But what we should never (and never need to!) do is blame ourselves. Rejection is often not about us; the person we asked may already be in a relationship or may be getting over one, they may be pining for someone else, they may not be interested in dating a person of our gender or dating anyone at all, they may be very busy, they may be very tired, they may have a litter of kittens to tend to and don’t have time to frolic with new friends! There are a million reasons why it’s not about us, so we have to apply the tenderness (remember Otis Redding’s wisdom?) to ourselves. Here’s how:

    Be proud of having tried! It takes guts to profess your feelings.

    Remind yourself of your great qualities. We are all loveable in our unique ways - remember yours!

    Realize that bad feelings don’t last forever. You will get over this. You will feel better. And there will always, always be someone else who comes along - in an hour or a week or a month’s time - who makes us want to “put ourselves out there” again!

    Reach out to friends and family to vent about how you’re doing… and here is where you can really let it out. When you are with the people who matter most to you, you can release all of your feelings. Let ‘er rip; ugly cry!  After all, while it is inappropriate to emotionally explode in front of the person who rejected us, it feels FABULOUS to let it out amongst “our people.” So grab the Kleenex and fire up the Shania! (Yeah, that rejection don’t impress me much!)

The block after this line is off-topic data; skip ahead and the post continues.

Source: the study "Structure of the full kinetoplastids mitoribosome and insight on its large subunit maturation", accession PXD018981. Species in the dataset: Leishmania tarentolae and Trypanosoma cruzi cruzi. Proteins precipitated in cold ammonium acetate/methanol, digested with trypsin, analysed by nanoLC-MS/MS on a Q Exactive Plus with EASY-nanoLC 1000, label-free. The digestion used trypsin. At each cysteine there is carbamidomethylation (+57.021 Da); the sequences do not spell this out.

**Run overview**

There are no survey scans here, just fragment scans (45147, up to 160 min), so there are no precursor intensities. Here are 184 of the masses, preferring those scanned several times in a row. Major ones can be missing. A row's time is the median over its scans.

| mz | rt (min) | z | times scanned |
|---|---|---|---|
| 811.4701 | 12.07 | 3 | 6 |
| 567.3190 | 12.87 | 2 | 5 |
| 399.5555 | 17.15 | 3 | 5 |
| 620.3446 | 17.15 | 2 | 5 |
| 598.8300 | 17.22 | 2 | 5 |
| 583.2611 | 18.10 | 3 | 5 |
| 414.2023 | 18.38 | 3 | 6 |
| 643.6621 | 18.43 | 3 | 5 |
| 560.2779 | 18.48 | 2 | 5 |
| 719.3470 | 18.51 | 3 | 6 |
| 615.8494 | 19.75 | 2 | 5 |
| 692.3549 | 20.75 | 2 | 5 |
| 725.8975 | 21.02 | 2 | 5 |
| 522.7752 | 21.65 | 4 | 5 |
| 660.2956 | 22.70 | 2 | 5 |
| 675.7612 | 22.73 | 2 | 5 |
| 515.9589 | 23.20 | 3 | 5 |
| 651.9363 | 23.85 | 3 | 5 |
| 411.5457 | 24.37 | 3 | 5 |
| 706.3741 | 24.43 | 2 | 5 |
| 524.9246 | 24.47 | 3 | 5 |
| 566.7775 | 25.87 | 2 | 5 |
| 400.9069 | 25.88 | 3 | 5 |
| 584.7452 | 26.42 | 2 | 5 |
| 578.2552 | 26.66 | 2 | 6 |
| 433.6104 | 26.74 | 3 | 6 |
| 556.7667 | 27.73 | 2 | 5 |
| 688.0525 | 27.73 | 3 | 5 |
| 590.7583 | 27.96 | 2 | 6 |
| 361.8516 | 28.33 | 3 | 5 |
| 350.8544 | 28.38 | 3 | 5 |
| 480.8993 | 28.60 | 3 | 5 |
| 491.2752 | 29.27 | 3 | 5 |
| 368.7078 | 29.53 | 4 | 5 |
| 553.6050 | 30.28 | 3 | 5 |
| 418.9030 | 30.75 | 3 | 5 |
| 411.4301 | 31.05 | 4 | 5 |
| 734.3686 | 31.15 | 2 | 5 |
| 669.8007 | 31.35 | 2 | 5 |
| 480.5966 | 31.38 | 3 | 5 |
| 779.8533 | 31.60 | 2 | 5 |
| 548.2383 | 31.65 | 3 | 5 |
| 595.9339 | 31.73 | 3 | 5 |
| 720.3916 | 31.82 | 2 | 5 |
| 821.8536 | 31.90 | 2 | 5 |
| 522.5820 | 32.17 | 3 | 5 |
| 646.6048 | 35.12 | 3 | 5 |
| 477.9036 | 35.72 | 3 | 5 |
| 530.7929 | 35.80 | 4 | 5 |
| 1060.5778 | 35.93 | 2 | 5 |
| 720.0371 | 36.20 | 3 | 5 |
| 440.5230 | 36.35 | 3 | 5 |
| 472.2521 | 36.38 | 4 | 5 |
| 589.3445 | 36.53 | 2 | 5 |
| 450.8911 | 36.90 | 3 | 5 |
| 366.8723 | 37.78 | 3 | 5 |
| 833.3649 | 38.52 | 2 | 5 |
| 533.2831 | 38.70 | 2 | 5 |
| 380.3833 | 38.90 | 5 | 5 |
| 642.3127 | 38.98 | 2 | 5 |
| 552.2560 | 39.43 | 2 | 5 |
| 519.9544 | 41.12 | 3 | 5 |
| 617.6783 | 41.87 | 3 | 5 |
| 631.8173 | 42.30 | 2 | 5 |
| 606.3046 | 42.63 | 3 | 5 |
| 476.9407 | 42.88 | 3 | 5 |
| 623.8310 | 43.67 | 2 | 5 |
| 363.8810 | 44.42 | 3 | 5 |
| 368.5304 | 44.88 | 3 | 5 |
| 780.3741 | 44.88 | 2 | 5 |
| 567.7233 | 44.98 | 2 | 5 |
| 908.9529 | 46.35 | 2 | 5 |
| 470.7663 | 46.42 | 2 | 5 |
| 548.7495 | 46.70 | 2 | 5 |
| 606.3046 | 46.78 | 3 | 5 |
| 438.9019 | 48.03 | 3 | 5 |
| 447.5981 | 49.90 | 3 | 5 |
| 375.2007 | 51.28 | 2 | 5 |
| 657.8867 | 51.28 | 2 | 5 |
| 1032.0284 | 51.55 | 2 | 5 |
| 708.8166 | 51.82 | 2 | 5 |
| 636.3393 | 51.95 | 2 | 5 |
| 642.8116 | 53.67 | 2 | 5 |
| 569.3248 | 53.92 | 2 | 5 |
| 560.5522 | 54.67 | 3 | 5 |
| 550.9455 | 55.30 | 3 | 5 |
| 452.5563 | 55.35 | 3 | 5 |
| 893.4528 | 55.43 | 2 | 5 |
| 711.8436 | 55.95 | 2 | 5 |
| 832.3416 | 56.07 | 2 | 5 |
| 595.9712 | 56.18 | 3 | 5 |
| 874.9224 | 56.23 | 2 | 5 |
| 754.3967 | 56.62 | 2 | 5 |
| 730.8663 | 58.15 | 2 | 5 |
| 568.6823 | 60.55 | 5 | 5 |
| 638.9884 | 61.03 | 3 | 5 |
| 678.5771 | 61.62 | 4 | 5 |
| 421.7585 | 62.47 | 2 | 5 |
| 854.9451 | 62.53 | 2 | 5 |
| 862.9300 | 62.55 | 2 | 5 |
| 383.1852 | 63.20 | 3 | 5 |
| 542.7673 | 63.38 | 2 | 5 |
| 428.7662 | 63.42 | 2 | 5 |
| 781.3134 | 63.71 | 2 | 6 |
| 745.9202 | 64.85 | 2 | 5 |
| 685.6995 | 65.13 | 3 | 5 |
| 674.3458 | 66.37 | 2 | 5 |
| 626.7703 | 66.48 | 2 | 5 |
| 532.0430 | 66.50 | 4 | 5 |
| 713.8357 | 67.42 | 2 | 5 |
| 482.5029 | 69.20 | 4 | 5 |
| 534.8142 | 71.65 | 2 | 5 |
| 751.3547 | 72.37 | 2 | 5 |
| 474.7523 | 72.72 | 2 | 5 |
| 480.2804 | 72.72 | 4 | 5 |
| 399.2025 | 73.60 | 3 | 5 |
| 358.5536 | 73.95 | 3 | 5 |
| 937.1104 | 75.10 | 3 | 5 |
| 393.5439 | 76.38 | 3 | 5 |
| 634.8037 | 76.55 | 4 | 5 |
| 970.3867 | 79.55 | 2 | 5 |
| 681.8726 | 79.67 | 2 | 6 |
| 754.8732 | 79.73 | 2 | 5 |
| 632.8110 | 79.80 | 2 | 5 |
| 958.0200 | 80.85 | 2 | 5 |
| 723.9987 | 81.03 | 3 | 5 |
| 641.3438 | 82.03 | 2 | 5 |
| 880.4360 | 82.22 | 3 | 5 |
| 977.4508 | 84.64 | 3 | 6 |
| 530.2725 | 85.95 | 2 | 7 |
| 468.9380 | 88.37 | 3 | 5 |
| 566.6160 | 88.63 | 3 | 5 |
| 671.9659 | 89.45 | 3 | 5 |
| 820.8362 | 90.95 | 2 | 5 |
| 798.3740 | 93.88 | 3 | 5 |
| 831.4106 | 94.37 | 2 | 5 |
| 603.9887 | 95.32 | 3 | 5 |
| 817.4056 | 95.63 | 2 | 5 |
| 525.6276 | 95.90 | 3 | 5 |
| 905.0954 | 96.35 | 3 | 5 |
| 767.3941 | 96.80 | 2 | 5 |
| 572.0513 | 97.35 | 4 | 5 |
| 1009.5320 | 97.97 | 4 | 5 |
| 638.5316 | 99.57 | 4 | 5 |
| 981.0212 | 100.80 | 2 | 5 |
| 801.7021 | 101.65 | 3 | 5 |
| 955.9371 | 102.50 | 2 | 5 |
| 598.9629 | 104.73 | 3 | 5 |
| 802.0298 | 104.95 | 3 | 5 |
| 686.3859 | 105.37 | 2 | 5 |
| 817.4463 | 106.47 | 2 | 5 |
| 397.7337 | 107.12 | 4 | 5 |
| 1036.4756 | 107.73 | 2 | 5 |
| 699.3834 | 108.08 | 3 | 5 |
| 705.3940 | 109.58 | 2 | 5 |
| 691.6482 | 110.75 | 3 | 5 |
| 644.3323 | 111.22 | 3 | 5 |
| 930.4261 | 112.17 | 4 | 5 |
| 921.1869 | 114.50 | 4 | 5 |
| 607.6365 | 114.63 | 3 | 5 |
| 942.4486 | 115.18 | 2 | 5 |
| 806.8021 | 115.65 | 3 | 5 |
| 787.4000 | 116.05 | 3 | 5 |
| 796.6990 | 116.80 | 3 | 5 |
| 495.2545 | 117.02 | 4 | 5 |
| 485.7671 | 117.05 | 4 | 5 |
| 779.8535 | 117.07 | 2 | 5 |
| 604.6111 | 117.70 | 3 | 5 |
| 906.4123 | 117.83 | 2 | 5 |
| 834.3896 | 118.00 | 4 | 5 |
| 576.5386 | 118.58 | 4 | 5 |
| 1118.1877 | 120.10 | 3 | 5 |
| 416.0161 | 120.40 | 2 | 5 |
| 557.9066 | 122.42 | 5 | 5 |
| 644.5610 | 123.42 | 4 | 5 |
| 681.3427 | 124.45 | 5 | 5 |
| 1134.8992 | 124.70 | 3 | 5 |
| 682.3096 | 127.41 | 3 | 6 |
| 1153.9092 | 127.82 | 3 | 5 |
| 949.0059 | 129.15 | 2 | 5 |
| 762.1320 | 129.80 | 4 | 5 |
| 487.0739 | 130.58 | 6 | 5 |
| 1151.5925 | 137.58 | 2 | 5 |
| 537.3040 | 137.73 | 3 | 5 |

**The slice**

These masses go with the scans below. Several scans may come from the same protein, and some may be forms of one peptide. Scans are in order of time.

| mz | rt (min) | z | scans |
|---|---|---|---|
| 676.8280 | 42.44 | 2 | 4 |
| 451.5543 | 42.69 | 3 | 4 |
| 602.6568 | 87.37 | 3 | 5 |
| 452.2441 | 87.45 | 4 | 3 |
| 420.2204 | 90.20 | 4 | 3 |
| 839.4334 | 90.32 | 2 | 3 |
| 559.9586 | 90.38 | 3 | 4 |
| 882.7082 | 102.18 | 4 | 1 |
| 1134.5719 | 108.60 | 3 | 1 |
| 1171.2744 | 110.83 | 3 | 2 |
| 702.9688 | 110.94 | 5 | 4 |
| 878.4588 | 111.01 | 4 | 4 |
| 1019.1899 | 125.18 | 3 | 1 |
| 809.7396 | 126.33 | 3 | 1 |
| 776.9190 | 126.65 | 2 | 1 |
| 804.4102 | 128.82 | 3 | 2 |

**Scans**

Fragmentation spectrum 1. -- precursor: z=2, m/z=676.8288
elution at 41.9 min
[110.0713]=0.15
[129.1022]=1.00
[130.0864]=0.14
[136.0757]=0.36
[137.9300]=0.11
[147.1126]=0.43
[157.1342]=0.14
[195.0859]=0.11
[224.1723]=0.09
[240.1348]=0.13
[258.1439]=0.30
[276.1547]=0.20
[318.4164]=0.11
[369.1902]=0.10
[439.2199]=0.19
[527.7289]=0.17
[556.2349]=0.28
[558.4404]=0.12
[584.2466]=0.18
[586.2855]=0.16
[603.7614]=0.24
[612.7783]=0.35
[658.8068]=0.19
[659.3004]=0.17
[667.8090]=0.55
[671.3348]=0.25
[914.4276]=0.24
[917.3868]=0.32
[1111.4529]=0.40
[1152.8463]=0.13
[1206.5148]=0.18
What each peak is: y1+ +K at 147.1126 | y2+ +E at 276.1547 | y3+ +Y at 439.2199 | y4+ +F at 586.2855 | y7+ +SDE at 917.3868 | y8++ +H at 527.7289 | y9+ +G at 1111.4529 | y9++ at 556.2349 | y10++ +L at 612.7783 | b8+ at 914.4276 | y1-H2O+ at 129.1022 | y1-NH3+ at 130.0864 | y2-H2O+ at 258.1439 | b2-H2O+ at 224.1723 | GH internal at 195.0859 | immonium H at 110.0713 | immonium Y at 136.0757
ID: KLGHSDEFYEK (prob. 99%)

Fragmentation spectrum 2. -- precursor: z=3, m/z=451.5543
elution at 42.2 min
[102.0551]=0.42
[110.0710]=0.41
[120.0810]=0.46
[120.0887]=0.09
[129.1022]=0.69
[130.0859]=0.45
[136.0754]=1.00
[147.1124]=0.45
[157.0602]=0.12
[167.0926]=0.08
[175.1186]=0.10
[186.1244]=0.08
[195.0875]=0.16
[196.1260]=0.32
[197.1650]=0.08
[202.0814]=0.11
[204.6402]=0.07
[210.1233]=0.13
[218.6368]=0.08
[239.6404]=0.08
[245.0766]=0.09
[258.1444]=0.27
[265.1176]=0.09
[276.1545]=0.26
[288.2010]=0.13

When you have to turn someone else down…

    Remember how we mentioned that doing the rejecting can sometimes feel as hard as being rejected? It’s true! It requires looking into the other person’s expectant eyes and asserting ourselves, risking disappointing them, maybe making them feel bad, and likely sucking the wind out of their romantic sails for a while. 

    However, we all have something called BOUNDARIES (never heard of boundaries??!? Check out Lesson 2 in our Personal Safety Curriculum, coming to TheArcSVPP.org on June 1, 2024!). Our boundaries help us make sure that we do not do what we truly do not want to do, and that others don’t do to us what we don’t want done. So saying “no” to someone is necessary when we simply don’t want to do something. Everyone has the right to say “no.” Even you. But there are ways to deliver the bad news while minimizing the pain we provoke (and we can only hope our rejectors embrace these pointers themselves!).

    Keep it Classy, Kid